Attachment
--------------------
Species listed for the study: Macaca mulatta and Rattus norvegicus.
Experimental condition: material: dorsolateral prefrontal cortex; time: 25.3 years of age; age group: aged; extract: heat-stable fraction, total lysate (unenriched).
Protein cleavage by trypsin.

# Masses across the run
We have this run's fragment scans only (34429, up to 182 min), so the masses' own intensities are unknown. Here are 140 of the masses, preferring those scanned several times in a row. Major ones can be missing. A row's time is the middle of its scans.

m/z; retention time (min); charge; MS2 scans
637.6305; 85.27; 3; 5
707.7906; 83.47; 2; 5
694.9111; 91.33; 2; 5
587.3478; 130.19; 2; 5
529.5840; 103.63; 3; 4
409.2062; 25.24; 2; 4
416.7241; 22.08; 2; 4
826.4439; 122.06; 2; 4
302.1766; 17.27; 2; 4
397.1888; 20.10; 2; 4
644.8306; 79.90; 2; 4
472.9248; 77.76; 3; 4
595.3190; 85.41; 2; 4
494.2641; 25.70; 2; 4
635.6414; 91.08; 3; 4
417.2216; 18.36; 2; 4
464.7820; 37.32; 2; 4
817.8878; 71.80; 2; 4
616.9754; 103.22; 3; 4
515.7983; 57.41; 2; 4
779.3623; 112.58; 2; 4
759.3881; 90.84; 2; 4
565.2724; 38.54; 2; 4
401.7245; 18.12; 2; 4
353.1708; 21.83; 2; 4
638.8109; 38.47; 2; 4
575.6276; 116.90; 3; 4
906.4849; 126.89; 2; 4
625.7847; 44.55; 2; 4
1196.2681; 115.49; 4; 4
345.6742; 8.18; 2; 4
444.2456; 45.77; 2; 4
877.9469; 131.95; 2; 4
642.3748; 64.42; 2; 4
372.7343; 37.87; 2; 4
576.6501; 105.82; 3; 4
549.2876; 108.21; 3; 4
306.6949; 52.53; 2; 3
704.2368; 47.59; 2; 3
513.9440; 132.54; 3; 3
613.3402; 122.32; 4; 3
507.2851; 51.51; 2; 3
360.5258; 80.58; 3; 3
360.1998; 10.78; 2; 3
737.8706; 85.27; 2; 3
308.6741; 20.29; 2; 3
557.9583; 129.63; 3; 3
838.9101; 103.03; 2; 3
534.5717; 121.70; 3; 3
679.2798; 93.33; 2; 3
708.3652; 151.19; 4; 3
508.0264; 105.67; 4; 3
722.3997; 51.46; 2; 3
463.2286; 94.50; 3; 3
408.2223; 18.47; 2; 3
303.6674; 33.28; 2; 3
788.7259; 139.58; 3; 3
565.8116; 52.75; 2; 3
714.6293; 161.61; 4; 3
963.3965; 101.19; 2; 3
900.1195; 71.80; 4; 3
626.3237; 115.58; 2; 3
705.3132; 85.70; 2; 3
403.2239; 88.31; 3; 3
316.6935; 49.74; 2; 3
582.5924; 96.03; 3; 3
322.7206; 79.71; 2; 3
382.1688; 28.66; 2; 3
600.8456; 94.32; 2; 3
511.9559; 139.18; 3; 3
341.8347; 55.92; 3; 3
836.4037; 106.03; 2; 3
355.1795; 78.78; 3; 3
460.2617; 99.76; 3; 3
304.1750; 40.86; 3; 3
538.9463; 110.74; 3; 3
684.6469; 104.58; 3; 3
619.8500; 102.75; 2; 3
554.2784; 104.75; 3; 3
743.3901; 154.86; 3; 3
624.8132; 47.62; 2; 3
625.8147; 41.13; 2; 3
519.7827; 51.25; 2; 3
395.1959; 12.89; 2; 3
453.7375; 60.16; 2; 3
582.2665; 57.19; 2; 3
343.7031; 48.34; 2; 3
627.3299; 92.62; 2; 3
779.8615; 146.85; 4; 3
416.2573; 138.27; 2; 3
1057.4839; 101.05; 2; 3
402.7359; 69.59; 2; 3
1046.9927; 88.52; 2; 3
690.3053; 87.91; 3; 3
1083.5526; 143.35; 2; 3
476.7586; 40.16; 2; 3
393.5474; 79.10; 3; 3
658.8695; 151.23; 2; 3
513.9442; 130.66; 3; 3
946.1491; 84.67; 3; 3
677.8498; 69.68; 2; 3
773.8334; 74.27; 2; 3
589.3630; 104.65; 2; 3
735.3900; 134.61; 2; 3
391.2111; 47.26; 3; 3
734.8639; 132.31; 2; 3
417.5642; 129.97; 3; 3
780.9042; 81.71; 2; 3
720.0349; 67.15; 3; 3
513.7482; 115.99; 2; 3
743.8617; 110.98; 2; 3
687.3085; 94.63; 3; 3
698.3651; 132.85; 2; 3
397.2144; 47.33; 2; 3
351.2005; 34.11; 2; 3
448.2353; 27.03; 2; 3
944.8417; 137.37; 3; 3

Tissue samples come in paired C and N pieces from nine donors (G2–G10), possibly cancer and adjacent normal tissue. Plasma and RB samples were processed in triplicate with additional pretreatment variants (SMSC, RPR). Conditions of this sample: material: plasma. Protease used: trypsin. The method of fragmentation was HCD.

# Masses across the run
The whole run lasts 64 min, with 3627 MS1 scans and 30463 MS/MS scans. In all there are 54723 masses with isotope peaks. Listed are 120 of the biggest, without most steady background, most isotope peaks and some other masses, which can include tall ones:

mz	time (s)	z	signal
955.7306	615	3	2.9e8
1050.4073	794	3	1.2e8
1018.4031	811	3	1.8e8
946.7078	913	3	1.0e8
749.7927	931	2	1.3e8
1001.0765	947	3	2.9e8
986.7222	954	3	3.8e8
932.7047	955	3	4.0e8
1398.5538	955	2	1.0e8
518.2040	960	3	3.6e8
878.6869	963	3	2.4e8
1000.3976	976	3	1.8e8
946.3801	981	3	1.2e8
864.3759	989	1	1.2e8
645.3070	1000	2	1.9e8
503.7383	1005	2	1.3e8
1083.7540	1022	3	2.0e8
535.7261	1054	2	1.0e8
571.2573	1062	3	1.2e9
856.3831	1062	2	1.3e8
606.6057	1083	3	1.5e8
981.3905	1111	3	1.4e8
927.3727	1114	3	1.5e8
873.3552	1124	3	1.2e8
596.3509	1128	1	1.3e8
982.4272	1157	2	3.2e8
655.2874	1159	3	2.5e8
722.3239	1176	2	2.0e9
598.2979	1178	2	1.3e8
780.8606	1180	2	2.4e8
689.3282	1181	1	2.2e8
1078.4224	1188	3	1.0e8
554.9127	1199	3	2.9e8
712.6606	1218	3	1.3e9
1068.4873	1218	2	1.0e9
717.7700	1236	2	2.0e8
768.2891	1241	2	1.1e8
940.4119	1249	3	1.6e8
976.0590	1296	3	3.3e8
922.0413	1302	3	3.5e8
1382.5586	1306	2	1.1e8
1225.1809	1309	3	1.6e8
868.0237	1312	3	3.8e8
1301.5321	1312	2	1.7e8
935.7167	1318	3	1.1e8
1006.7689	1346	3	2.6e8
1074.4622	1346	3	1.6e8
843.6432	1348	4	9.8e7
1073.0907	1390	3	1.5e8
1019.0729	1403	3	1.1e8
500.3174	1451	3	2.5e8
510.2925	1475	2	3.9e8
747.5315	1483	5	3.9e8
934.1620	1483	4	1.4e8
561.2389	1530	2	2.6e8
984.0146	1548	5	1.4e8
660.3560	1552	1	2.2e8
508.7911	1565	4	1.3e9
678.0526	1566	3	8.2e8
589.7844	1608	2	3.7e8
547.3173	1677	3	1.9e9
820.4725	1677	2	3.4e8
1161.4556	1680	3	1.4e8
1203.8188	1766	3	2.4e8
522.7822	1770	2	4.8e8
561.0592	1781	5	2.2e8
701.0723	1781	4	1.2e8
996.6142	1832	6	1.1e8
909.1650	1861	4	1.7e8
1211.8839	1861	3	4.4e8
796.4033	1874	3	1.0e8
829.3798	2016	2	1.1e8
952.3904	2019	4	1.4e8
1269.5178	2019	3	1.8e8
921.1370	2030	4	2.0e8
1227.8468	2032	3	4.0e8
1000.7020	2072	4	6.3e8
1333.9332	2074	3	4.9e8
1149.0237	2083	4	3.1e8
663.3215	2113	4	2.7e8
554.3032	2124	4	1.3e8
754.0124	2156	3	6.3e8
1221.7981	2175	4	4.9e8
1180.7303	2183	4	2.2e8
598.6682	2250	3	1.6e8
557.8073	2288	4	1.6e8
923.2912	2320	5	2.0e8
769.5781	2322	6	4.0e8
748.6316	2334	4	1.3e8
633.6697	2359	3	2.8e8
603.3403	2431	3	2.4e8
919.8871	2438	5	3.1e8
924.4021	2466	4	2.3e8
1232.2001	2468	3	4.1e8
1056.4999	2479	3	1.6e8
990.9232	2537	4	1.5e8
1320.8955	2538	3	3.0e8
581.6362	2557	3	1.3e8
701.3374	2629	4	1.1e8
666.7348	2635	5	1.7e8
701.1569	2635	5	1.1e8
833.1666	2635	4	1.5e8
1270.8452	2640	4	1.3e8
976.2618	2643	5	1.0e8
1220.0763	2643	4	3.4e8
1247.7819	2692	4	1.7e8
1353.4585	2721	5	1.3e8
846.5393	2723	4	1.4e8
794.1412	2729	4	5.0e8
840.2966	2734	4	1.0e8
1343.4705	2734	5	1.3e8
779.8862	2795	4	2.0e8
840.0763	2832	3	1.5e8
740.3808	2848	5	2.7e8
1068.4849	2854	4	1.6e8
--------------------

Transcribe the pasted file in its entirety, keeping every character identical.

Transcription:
Species listed for the study: Macaca mulatta and Rattus norvegicus.
Experimental condition: material: dorsolateral prefrontal cortex; time: 25.3 years of age; age group: aged; extract: heat-stable fraction, total lysate (unenriched).
Protein cleavage by trypsin.

# Masses across the run
We have this run's fragment scans only (34429, up to 182 min), so the masses' own intensities are unknown. Here are 140 of the masses, preferring those scanned several times in a row. Major ones can be missing. A row's time is the middle of its scans.

m/z; retention time (min); charge; MS2 scans
637.6305; 85.27; 3; 5
707.7906; 83.47; 2; 5
694.9111; 91.33; 2; 5
587.3478; 130.19; 2; 5
529.5840; 103.63; 3; 4
409.2062; 25.24; 2; 4
416.7241; 22.08; 2; 4
826.4439; 122.06; 2; 4
302.1766; 17.27; 2; 4
397.1888; 20.10; 2; 4
644.8306; 79.90; 2; 4
472.9248; 77.76; 3; 4
595.3190; 85.41; 2; 4
494.2641; 25.70; 2; 4
635.6414; 91.08; 3; 4
417.2216; 18.36; 2; 4
464.7820; 37.32; 2; 4
817.8878; 71.80; 2; 4
616.9754; 103.22; 3; 4
515.7983; 57.41; 2; 4
779.3623; 112.58; 2; 4
759.3881; 90.84; 2; 4
565.2724; 38.54; 2; 4
401.7245; 18.12; 2; 4
353.1708; 21.83; 2; 4
638.8109; 38.47; 2; 4
575.6276; 116.90; 3; 4
906.4849; 126.89; 2; 4
625.7847; 44.55; 2; 4
1196.2681; 115.49; 4; 4
345.6742; 8.18; 2; 4
444.2456; 45.77; 2; 4
877.9469; 131.95; 2; 4
642.3748; 64.42; 2; 4
372.7343; 37.87; 2; 4
576.6501; 105.82; 3; 4
549.2876; 108.21; 3; 4
306.6949; 52.53; 2; 3
704.2368; 47.59; 2; 3
513.9440; 132.54; 3; 3
613.3402; 122.32; 4; 3
507.2851; 51.51; 2; 3
360.5258; 80.58; 3; 3
360.1998; 10.78; 2; 3
737.8706; 85.27; 2; 3
308.6741; 20.29; 2; 3
557.9583; 129.63; 3; 3
838.9101; 103.03; 2; 3
534.5717; 121.70; 3; 3
679.2798; 93.33; 2; 3
708.3652; 151.19; 4; 3
508.0264; 105.67; 4; 3
722.3997; 51.46; 2; 3
463.2286; 94.50; 3; 3
408.2223; 18.47; 2; 3
303.6674; 33.28; 2; 3
788.7259; 139.58; 3; 3
565.8116; 52.75; 2; 3
714.6293; 161.61; 4; 3
963.3965; 101.19; 2; 3
900.1195; 71.80; 4; 3
626.3237; 115.58; 2; 3
705.3132; 85.70; 2; 3
403.2239; 88.31; 3; 3
316.6935; 49.74; 2; 3
582.5924; 96.03; 3; 3
322.7206; 79.71; 2; 3
382.1688; 28.66; 2; 3
600.8456; 94.32; 2; 3
511.9559; 139.18; 3; 3
341.8347; 55.92; 3; 3
836.4037; 106.03; 2; 3
355.1795; 78.78; 3; 3
460.2617; 99.76; 3; 3
304.1750; 40.86; 3; 3
538.9463; 110.74; 3; 3
684.6469; 104.58; 3; 3
619.8500; 102.75; 2; 3
554.2784; 104.75; 3; 3
743.3901; 154.86; 3; 3
624.8132; 47.62; 2; 3
625.8147; 41.13; 2; 3
519.7827; 51.25; 2; 3
395.1959; 12.89; 2; 3
453.7375; 60.16; 2; 3
582.2665; 57.19; 2; 3
343.7031; 48.34; 2; 3
627.3299; 92.62; 2; 3
779.8615; 146.85; 4; 3
416.2573; 138.27; 2; 3
1057.4839; 101.05; 2; 3
402.7359; 69.59; 2; 3
1046.9927; 88.52; 2; 3
690.3053; 87.91; 3; 3
1083.5526; 143.35; 2; 3
476.7586; 40.16; 2; 3
393.5474; 79.10; 3; 3
658.8695; 151.23; 2; 3
513.9442; 130.66; 3; 3
946.1491; 84.67; 3; 3
677.8498; 69.68; 2; 3
773.8334; 74.27; 2; 3
589.3630; 104.65; 2; 3
735.3900; 134.61; 2; 3
391.2111; 47.26; 3; 3
734.8639; 132.31; 2; 3
417.5642; 129.97; 3; 3
780.9042; 81.71; 2; 3
720.0349; 67.15; 3; 3
513.7482; 115.99; 2; 3
743.8617; 110.98; 2; 3
687.3085; 94.63; 3; 3
698.3651; 132.85; 2; 3
397.2144; 47.33; 2; 3
351.2005; 34.11; 2; 3
448.2353; 27.03; 2; 3
944.8417; 137.37; 3; 3

Tissue samples come in paired C and N pieces from nine donors (G2–G10), possibly cancer and adjacent normal tissue. Plasma and RB samples were processed in triplicate with additional pretreatment variants (SMSC, RPR). Conditions of this sample: material: plasma. Protease used: trypsin. The method of fragmentation was HCD.

# Masses across the run
The whole run lasts 64 min, with 3627 MS1 scans and 30463 MS/MS scans. In all there are 54723 masses with isotope peaks. Listed are 120 of the biggest, without most steady background, most isotope peaks and some other masses, which can include tall ones:

mz	time (s)	z	signal
955.7306	615	3	2.9e8
1050.4073	794	3	1.2e8
1018.4031	811	3	1.8e8
946.7078	913	3	1.0e8
749.7927	931	2	1.3e8
1001.0765	947	3	2.9e8
986.7222	954	3	3.8e8
932.7047	955	3	4.0e8
1398.5538	955	2	1.0e8
518.2040	960	3	3.6e8
878.6869	963	3	2.4e8
1000.3976	976	3	1.8e8
946.3801	981	3	1.2e8
864.3759	989	1	1.2e8
645.3070	1000	2	1.9e8
503.7383	1005	2	1.3e8
1083.7540	1022	3	2.0e8
535.7261	1054	2	1.0e8
571.2573	1062	3	1.2e9
856.3831	1062	2	1.3e8
606.6057	1083	3	1.5e8
981.3905	1111	3	1.4e8
927.3727	1114	3	1.5e8
873.3552	1124	3	1.2e8
596.3509	1128	1	1.3e8
982.4272	1157	2	3.2e8
655.2874	1159	3	2.5e8
722.3239	1176	2	2.0e9
598.2979	1178	2	1.3e8
780.8606	1180	2	2.4e8
689.3282	1181	1	2.2e8
1078.4224	1188	3	1.0e8
554.9127	1199	3	2.9e8
712.6606	1218	3	1.3e9
1068.4873	1218	2	1.0e9
717.7700	1236	2	2.0e8
768.2891	1241	2	1.1e8
940.4119	1249	3	1.6e8
976.0590	1296	3	3.3e8
922.0413	1302	3	3.5e8
1382.5586	1306	2	1.1e8
1225.1809	1309	3	1.6e8
868.0237	1312	3	3.8e8
1301.5321	1312	2	1.7e8
935.7167	1318	3	1.1e8
1006.7689	1346	3	2.6e8
1074.4622	1346	3	1.6e8
843.6432	1348	4	9.8e7
1073.0907	1390	3	1.5e8
1019.0729	1403	3	1.1e8
500.3174	1451	3	2.5e8
510.2925	1475	2	3.9e8
747.5315	1483	5	3.9e8
934.1620	1483	4	1.4e8
561.2389	1530	2	2.6e8
984.0146	1548	5	1.4e8
660.3560	1552	1	2.2e8
508.7911	1565	4	1.3e9
678.0526	1566	3	8.2e8
589.7844	1608	2	3.7e8
547.3173	1677	3	1.9e9
820.4725	1677	2	3.4e8
1161.4556	1680	3	1.4e8
1203.8188	1766	3	2.4e8
522.7822	1770	2	4.8e8
561.0592	1781	5	2.2e8
701.0723	1781	4	1.2e8
996.6142	1832	6	1.1e8
909.1650	1861	4	1.7e8
1211.8839	1861	3	4.4e8
796.4033	1874	3	1.0e8
829.3798	2016	2	1.1e8
952.3904	2019	4	1.4e8
1269.5178	2019	3	1.8e8
921.1370	2030	4	2.0e8
1227.8468	2032	3	4.0e8
1000.7020	2072	4	6.3e8
1333.9332	2074	3	4.9e8
1149.0237	2083	4	3.1e8
663.3215	2113	4	2.7e8
554.3032	2124	4	1.3e8
754.0124	2156	3	6.3e8
1221.7981	2175	4	4.9e8
1180.7303	2183	4	2.2e8
598.6682	2250	3	1.6e8
557.8073	2288	4	1.6e8
923.2912	2320	5	2.0e8
769.5781	2322	6	4.0e8
748.6316	2334	4	1.3e8
633.6697	2359	3	2.8e8
603.3403	2431	3	2.4e8
919.8871	2438	5	3.1e8
924.4021	2466	4	2.3e8
1232.2001	2468	3	4.1e8
1056.4999	2479	3	1.6e8
990.9232	2537	4	1.5e8
1320.8955	2538	3	3.0e8
581.6362	2557	3	1.3e8
701.3374	2629	4	1.1e8
666.7348	2635	5	1.7e8
701.1569	2635	5	1.1e8
833.1666	2635	4	1.5e8
1270.8452	2640	4	1.3e8
976.2618	2643	5	1.0e8
1220.0763	2643	4	3.4e8
1247.7819	2692	4	1.7e8
1353.4585	2721	5	1.3e8
846.5393	2723	4	1.4e8
794.1412	2729	4	5.0e8
840.2966	2734	4	1.0e8
1343.4705	2734	5	1.3e8
779.8862	2795	4	2.0e8
840.0763	2832	3	1.5e8
740.3808	2848	5	2.7e8
1068.4849	2854	4	1.6e8